There are several types of third party payers who have reimbursed doulas for services on an occasional basis. The traditional indemnity plan (in which the consumer chooses any practitioner and is reimbursed for a percentage of covered expenses) seems more likely to cover independent doula services than health maintenance organizations or preferred provider organizations under managed care. A few doulas have government contracts or grants from private foundations which cover the cost of providing services.
To date, Medicaid does not directly reimburse for doula services, although Medicaid funds are allocated for doula services by some county agencies. [I am currently looking into Prince William County and then Fairfax, and then further North. It is a process of many phone calls and being passed from one knowledgable person to the next]
Many consumers have flexible spending accounts, in which a percentage of their wages are placed in a pretax account and can be used for non-covered medical expenses. Doula care may be considered an appropriate expense for reimbursement from a pretax account.
some major healthcare providers who have provided coverage in the past:
Blue Cross/Blue Shield PPO
Foundation for Medical Care
Wausau Benefits, Inc.
Professional Benefits Administrators
Humana Employers Health
Glencare Managed Health Inc.
Lutheran General Physicians Org
Elmcare, LLC c/o No American Medical Management
Great West Life & Annuity Insurance Co.
Steps Towards Reimbursement:
1. Pay your doula in full.
2. Get an invoice from below which includes the following information: a) the doula's name and address b) the doula’s NPI number (National Provider Identification) c) the doula’s social security number or taxpayer ID number d) the date and location services were provided e) the CPT (Current Procedural Terminology) code for the services provided f) a diagnosis code (which may need to be supplied by your doctor or midwife) g) the doula's signature
3. Submit the invoice with a claim form (provided by your insurance company, or the 1500 universal claim form if required) to your insurance company.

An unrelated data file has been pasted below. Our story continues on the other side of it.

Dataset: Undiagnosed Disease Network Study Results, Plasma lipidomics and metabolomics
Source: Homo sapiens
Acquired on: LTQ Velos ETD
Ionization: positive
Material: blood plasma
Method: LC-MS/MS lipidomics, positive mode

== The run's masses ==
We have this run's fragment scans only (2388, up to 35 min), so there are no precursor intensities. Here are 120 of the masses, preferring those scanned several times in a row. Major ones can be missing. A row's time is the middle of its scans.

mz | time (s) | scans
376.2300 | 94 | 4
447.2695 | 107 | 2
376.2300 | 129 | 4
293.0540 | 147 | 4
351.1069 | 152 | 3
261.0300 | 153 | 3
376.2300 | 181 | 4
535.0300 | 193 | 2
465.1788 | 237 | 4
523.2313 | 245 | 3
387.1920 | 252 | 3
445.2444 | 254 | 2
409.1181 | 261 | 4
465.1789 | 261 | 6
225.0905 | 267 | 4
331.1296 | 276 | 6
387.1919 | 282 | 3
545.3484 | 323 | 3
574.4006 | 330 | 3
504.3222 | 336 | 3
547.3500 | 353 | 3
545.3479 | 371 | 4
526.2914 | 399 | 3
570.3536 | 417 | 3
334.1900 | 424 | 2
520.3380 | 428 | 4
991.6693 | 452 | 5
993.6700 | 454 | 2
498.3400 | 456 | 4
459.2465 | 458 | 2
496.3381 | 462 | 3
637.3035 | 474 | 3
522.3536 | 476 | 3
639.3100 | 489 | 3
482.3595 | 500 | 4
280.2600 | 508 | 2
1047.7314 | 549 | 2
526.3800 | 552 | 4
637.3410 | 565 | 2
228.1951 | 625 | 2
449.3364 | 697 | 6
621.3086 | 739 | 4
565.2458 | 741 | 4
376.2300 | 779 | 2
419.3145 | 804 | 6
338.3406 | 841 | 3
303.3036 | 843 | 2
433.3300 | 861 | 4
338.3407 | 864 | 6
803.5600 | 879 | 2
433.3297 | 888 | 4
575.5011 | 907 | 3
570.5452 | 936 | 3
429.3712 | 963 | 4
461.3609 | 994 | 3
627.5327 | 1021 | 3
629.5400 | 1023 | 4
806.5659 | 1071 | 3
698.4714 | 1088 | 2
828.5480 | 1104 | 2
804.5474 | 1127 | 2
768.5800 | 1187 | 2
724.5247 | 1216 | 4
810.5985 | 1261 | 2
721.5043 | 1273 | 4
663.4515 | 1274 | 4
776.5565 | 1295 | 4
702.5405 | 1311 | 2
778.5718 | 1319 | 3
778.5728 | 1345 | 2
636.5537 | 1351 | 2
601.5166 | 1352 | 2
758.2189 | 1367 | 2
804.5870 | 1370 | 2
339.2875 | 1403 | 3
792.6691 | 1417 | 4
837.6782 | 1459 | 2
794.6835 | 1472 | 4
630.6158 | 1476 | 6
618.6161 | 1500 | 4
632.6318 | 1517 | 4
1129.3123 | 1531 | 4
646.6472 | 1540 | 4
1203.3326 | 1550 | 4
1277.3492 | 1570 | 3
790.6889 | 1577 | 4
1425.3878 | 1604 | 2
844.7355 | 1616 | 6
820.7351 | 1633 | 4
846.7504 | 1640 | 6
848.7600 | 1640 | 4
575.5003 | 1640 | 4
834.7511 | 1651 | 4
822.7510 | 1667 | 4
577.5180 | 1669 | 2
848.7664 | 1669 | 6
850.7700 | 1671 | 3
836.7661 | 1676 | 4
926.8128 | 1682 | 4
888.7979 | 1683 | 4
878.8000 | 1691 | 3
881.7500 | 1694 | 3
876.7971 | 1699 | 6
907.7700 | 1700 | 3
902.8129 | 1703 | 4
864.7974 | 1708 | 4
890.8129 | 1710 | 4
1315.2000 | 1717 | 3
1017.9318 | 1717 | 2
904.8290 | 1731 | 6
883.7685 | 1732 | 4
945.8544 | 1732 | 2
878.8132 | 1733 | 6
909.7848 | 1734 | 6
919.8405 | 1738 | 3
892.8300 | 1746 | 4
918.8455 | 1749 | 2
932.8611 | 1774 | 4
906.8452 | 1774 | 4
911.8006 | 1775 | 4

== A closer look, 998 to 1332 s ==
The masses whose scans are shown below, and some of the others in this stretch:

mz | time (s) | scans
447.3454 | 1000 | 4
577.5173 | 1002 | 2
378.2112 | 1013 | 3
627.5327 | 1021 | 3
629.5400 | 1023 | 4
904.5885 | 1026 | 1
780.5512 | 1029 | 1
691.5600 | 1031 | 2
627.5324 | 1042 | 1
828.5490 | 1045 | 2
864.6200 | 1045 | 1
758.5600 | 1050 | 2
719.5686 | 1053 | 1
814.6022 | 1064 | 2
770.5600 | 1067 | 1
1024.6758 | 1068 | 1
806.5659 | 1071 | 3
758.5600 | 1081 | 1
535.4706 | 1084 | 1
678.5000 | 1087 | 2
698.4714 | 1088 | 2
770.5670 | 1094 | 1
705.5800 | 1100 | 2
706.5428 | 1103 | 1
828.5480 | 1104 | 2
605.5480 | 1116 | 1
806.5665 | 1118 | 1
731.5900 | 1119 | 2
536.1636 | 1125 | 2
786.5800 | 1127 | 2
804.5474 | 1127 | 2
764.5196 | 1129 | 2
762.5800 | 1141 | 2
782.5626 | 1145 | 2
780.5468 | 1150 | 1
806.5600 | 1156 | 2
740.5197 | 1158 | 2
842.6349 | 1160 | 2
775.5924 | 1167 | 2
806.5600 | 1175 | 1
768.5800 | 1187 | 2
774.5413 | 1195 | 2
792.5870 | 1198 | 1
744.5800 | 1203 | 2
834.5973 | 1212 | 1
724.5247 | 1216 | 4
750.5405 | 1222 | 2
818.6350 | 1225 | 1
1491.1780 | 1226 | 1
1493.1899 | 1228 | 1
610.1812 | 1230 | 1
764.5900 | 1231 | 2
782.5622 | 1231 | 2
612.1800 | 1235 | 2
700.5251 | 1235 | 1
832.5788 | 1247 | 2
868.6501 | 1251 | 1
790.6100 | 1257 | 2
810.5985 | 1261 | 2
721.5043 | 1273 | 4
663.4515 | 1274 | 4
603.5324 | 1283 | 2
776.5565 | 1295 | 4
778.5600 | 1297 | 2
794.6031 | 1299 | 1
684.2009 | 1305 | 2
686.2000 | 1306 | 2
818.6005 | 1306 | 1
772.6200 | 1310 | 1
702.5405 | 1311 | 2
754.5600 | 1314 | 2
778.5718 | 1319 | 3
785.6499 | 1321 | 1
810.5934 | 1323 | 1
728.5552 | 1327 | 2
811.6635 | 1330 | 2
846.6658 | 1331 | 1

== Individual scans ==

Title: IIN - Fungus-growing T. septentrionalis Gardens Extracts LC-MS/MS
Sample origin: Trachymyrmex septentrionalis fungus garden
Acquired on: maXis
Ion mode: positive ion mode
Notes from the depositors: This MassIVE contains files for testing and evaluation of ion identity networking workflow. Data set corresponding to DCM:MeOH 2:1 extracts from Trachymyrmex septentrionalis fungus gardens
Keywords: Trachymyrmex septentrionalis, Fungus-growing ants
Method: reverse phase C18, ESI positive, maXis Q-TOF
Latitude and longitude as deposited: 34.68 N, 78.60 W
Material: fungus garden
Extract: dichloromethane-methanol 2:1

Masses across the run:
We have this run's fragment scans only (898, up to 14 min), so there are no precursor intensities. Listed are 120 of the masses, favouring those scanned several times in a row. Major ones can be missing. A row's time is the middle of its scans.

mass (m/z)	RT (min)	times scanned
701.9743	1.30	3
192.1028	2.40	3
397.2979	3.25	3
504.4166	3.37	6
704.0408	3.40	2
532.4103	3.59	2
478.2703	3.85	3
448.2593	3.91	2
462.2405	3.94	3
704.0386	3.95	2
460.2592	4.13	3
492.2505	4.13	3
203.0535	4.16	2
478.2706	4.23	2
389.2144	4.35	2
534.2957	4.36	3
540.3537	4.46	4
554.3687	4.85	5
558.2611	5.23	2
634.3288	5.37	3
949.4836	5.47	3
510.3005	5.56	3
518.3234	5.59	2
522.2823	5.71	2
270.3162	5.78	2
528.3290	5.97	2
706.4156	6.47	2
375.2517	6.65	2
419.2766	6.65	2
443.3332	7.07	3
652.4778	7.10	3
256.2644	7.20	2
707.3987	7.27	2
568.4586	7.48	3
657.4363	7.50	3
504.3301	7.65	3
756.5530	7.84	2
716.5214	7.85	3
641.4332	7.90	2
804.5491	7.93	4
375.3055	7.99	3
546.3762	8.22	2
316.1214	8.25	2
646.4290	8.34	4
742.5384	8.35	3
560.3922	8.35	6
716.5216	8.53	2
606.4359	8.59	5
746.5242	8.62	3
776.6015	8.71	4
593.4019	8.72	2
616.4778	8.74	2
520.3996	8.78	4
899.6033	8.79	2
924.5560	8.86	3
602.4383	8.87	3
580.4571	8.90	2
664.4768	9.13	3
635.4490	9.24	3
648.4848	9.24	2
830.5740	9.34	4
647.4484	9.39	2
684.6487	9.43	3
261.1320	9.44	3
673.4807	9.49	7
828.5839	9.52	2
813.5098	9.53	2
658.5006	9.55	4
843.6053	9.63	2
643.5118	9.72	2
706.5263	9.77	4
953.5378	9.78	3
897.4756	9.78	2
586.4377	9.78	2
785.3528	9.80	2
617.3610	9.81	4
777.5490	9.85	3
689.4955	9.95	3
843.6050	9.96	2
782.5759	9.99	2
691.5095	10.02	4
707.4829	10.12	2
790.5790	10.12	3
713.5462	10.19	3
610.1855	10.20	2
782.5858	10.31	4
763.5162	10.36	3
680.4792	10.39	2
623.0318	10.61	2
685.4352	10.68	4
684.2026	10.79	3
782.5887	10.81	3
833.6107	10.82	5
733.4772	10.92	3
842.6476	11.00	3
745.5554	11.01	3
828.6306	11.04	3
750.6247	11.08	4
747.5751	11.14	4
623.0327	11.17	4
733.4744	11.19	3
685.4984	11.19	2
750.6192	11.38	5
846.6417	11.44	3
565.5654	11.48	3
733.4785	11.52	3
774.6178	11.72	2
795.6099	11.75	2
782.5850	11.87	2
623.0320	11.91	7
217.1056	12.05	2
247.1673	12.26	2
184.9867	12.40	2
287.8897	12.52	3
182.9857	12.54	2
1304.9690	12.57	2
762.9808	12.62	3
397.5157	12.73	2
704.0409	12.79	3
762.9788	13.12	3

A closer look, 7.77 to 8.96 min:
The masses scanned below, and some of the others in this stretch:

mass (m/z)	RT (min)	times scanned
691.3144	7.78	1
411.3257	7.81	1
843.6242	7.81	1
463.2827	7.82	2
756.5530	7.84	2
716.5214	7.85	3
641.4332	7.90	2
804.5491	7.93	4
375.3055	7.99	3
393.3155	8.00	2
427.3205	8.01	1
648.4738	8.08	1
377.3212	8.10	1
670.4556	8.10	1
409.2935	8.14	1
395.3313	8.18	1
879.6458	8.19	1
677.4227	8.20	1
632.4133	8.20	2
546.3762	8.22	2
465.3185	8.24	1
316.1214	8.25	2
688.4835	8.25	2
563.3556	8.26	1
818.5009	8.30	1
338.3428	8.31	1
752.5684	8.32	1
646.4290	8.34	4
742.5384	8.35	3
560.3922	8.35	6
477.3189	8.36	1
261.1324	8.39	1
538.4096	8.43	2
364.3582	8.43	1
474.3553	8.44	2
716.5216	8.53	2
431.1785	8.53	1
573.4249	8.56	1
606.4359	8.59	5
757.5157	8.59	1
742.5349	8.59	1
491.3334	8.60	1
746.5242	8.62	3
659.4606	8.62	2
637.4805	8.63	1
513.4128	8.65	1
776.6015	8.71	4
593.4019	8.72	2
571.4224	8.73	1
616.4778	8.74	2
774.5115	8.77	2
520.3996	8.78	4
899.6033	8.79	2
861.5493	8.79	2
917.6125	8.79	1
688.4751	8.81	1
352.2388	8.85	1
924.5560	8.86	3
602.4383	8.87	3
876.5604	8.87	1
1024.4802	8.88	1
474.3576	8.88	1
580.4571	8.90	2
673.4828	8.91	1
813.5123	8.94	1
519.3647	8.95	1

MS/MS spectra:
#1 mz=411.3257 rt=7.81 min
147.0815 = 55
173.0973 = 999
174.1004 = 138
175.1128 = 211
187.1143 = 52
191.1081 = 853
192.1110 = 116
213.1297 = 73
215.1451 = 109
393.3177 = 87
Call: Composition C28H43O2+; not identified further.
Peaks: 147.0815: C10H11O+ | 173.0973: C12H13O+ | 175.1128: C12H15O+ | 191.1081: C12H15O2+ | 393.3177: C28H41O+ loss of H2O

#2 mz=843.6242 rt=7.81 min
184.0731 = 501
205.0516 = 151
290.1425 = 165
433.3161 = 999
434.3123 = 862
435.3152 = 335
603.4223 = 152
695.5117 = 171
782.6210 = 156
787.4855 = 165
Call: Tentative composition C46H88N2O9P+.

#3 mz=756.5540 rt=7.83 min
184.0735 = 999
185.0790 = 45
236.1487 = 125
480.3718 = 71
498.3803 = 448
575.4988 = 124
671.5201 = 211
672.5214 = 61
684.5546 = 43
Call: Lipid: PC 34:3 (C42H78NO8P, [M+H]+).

4. Within four (4) weeks, some times sooner, expect to receive a letter telling you either that: a) they have accepted the claim b) they need more information before they can process your claim c) this is not a covered expense
If the insurance company needs more information or denies your claim:
5. Ask your doula to send you the following: a) a copy of her certification (if she is certified) b) other credentials or relevant training c) a letter detailing her training and experience and how she served you
6. If possible, ask your doctor or midwife for a letter explaining how a doula helped you, was necessary or saved the insurance company money. (Did you have a high-risk pregnancy or postpartum? Did the birth doula's presence and/or suggestions appear to prevent complications, help your labor to progress more quickly or decrease your need for expensive pain medications? Did the postpartum doula’s presence and/or suggestions help you or your baby in the postpartum period, increase breastfeeding success or appear to prevent postpartum complications?)
7. Write a letter explaining why you felt the need for a doula and how you believe the doula was beneficial to your and your baby’s health.
8. Submit to your insurance company: a) the doula's letter and credentials b) the letter from your doctor or midwife c) your cover letter 9. If they refuse your claim, write a letter to your insurance company to the attention of Health Services requesting that they review the claim, as you feel it was a cost-cutting measure and they should cover the expense.
10. Follow up by telephone if necessary.
11.v cvvvggggggg If the insurance company continues to deny your claim, write a letter to the company CEO explaining why you feel that doula care should be a covered expense. They may not pay your claim, but they may consider doing so for future claims.